One of the more obvious and offensive evasions the government is presently engaged in is to engineer a sort of informal policy of reducing social interactions, but without ever authorising any specific regulations that would trigger a legal or moral obligation to provide further financial support for business.
Aside from a modest package aimed at the leisure, hospitality and entertainment sectors announced by the chancellor, there is, so far, no sign of a repeat of the comprehensive furlough scheme to protect jobs. Nor has the Treasury indicated any willingness to boost sick pay for those self-isolating, doing the right thing, and not infecting others while asymptomatic.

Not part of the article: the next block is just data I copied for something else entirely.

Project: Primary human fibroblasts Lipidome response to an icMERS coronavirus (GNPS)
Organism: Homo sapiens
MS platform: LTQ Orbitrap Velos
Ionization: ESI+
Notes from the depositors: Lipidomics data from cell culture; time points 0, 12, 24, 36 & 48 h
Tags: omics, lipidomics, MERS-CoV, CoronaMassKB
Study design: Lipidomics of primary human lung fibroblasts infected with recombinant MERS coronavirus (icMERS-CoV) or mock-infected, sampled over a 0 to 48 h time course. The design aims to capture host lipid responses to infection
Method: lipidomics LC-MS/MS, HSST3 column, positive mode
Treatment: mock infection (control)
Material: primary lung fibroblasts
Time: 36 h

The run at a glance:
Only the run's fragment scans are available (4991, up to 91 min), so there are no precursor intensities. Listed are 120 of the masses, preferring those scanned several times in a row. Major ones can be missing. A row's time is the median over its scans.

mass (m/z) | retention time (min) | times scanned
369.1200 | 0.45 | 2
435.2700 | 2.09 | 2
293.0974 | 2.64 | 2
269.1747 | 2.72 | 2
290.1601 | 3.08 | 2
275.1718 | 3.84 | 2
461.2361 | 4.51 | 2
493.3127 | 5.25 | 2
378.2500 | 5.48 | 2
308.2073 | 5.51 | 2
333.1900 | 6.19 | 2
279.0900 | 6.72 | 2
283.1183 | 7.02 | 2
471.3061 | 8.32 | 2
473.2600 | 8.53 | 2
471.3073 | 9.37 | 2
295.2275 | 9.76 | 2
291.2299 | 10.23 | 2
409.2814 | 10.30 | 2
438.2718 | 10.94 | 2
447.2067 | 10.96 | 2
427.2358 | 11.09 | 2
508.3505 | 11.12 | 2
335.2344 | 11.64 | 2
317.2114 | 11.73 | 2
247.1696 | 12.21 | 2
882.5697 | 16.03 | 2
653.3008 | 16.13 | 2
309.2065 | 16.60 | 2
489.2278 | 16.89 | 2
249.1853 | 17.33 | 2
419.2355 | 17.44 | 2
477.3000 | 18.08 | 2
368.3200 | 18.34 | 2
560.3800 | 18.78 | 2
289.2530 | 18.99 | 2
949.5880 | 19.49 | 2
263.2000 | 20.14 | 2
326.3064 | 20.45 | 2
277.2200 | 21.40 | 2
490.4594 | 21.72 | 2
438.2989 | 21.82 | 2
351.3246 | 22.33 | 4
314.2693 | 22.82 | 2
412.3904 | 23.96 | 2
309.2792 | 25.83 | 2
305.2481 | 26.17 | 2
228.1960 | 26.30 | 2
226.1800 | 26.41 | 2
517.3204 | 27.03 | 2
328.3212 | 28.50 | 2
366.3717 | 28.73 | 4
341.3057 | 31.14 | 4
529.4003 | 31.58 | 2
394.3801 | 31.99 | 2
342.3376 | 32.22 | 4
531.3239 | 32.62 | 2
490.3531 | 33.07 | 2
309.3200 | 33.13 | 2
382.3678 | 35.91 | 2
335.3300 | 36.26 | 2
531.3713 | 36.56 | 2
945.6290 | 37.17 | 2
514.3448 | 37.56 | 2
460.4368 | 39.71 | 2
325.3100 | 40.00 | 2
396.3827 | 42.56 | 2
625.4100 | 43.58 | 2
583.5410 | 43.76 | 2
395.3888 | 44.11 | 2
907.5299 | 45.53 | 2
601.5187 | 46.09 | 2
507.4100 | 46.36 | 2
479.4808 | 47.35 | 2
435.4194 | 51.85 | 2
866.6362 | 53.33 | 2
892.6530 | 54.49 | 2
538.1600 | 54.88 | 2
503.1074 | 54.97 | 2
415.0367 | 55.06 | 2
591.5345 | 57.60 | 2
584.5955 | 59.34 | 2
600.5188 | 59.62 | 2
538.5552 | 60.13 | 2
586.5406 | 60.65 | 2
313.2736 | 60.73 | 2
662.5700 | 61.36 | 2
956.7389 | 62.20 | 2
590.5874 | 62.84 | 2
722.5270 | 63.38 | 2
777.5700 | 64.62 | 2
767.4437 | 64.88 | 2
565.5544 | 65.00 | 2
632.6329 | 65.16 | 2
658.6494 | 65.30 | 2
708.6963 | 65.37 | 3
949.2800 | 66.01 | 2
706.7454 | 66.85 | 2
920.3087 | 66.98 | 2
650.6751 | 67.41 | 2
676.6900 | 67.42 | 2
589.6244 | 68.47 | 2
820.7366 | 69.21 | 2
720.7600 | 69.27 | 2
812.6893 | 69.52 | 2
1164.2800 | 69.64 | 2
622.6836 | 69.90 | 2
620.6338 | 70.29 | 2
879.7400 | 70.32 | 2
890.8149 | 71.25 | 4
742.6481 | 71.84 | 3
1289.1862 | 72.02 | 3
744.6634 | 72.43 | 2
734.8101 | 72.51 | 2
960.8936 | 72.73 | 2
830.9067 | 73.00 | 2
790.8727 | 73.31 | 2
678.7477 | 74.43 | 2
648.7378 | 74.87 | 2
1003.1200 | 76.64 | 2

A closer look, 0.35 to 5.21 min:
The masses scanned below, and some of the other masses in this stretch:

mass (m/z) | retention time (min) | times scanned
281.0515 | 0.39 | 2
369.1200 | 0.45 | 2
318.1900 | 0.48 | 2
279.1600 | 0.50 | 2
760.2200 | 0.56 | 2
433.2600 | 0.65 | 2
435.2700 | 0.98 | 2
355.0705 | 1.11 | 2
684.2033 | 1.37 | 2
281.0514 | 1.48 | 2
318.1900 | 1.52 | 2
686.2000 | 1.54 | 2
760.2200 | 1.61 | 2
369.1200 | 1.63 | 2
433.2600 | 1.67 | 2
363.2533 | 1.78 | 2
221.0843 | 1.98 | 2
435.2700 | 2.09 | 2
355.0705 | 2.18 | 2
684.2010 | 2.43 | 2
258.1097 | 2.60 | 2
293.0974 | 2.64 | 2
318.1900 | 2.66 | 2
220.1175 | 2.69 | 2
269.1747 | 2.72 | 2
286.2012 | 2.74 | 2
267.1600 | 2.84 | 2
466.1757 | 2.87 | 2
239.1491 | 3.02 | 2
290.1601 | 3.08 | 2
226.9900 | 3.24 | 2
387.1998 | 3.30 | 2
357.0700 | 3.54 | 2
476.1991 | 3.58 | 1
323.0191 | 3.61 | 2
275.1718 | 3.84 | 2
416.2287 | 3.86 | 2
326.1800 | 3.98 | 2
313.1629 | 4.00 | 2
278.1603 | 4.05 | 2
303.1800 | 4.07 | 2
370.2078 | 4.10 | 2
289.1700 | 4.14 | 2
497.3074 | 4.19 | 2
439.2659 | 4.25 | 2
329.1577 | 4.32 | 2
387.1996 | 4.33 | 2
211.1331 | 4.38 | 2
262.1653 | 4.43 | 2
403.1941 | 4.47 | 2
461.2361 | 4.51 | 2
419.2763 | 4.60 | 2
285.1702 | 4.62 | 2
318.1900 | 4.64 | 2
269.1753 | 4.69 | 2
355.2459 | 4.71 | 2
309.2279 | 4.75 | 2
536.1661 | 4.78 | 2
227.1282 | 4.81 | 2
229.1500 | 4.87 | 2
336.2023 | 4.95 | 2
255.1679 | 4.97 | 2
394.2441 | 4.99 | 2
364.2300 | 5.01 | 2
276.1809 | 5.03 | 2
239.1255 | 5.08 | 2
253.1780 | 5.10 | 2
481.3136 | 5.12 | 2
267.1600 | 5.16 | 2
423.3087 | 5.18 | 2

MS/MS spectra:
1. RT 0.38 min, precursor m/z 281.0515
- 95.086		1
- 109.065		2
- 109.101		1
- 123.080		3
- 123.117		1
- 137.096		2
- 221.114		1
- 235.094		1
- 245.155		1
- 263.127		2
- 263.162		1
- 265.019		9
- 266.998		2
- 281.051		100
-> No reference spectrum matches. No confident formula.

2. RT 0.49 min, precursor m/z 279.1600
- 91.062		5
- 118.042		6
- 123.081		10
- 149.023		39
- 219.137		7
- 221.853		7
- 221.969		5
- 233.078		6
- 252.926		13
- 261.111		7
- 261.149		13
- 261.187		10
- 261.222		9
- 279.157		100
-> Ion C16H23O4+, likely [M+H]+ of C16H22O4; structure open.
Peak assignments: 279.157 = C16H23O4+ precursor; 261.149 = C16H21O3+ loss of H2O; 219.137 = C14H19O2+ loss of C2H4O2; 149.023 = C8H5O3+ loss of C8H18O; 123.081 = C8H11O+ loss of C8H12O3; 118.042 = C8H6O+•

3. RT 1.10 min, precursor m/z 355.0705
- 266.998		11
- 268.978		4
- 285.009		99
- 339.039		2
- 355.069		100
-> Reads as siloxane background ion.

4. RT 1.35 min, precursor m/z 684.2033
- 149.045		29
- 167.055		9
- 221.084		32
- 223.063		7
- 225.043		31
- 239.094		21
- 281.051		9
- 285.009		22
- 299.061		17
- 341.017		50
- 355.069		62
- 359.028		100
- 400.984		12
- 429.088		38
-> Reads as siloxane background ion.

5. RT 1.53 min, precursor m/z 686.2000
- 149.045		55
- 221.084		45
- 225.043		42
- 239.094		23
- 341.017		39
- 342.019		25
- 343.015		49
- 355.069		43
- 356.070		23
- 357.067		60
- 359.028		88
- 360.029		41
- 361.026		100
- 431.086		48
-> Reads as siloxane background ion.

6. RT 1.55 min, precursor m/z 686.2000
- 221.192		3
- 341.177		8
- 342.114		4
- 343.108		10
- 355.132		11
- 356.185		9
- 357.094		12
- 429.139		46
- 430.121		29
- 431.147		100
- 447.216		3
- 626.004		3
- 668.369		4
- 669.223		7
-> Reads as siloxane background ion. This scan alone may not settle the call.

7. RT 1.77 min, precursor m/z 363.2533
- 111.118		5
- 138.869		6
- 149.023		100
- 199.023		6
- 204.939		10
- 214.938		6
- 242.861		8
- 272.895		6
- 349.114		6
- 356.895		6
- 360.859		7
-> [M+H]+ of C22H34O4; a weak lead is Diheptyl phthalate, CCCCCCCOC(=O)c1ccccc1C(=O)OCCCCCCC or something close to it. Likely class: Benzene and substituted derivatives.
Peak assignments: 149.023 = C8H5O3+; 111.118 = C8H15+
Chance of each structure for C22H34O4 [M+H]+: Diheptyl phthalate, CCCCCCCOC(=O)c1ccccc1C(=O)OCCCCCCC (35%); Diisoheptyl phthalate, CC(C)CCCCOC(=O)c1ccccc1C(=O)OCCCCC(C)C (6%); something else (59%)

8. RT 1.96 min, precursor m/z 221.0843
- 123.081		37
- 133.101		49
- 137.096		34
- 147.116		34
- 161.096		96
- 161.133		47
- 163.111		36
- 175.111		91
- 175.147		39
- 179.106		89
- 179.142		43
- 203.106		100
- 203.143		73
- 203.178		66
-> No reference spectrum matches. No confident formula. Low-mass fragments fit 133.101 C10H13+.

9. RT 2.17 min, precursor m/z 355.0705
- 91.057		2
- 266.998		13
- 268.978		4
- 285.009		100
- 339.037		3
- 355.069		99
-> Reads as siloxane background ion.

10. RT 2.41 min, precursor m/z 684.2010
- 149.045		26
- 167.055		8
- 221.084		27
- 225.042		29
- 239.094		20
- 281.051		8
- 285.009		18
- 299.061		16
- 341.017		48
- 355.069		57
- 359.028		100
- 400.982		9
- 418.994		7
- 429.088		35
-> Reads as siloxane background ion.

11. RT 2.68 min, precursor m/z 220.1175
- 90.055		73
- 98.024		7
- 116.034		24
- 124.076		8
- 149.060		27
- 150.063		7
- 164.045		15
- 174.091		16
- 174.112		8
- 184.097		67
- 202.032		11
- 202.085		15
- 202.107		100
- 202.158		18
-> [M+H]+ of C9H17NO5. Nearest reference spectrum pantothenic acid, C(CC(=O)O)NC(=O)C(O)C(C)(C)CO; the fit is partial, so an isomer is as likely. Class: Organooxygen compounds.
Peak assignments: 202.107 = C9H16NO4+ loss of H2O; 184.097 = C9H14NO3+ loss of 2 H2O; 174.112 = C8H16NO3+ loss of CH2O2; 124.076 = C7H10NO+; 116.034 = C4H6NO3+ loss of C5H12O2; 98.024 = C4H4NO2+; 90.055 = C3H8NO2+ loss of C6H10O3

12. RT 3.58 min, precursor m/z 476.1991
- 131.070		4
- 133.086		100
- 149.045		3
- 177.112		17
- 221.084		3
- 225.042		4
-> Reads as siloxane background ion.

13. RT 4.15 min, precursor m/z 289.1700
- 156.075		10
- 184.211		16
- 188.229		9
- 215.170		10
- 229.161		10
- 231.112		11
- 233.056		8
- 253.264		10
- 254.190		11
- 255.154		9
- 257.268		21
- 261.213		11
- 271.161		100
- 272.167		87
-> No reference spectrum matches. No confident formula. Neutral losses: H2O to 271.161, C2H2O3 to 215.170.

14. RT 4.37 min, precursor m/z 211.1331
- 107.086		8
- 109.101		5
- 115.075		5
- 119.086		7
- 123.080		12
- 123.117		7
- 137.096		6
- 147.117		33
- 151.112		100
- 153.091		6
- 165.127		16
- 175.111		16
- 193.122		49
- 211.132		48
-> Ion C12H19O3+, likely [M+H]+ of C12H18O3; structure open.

This line won’t hold if the Omicron virus epidemic starts to accelerate in the sort of ways the experts said was possible when it was first detected. The self-denying ordinances of millions of people has slowed the spread of the virus, but that has all too often meant cancelled works parties and nights in the pub or at the theatre. It looks very much, then, like those who have been trying to make a living from this line of work, rarely easy even in normal times, will be placed under further pressure. It is simply random and unfair. The approach taken in the earlier part of the pandemic was the right one – slow the spread of the virus and flatten the peaks of infection to protect the NHS, and support the parts of the economy and the families hardest hit through social insurance. It worked, and it can work again.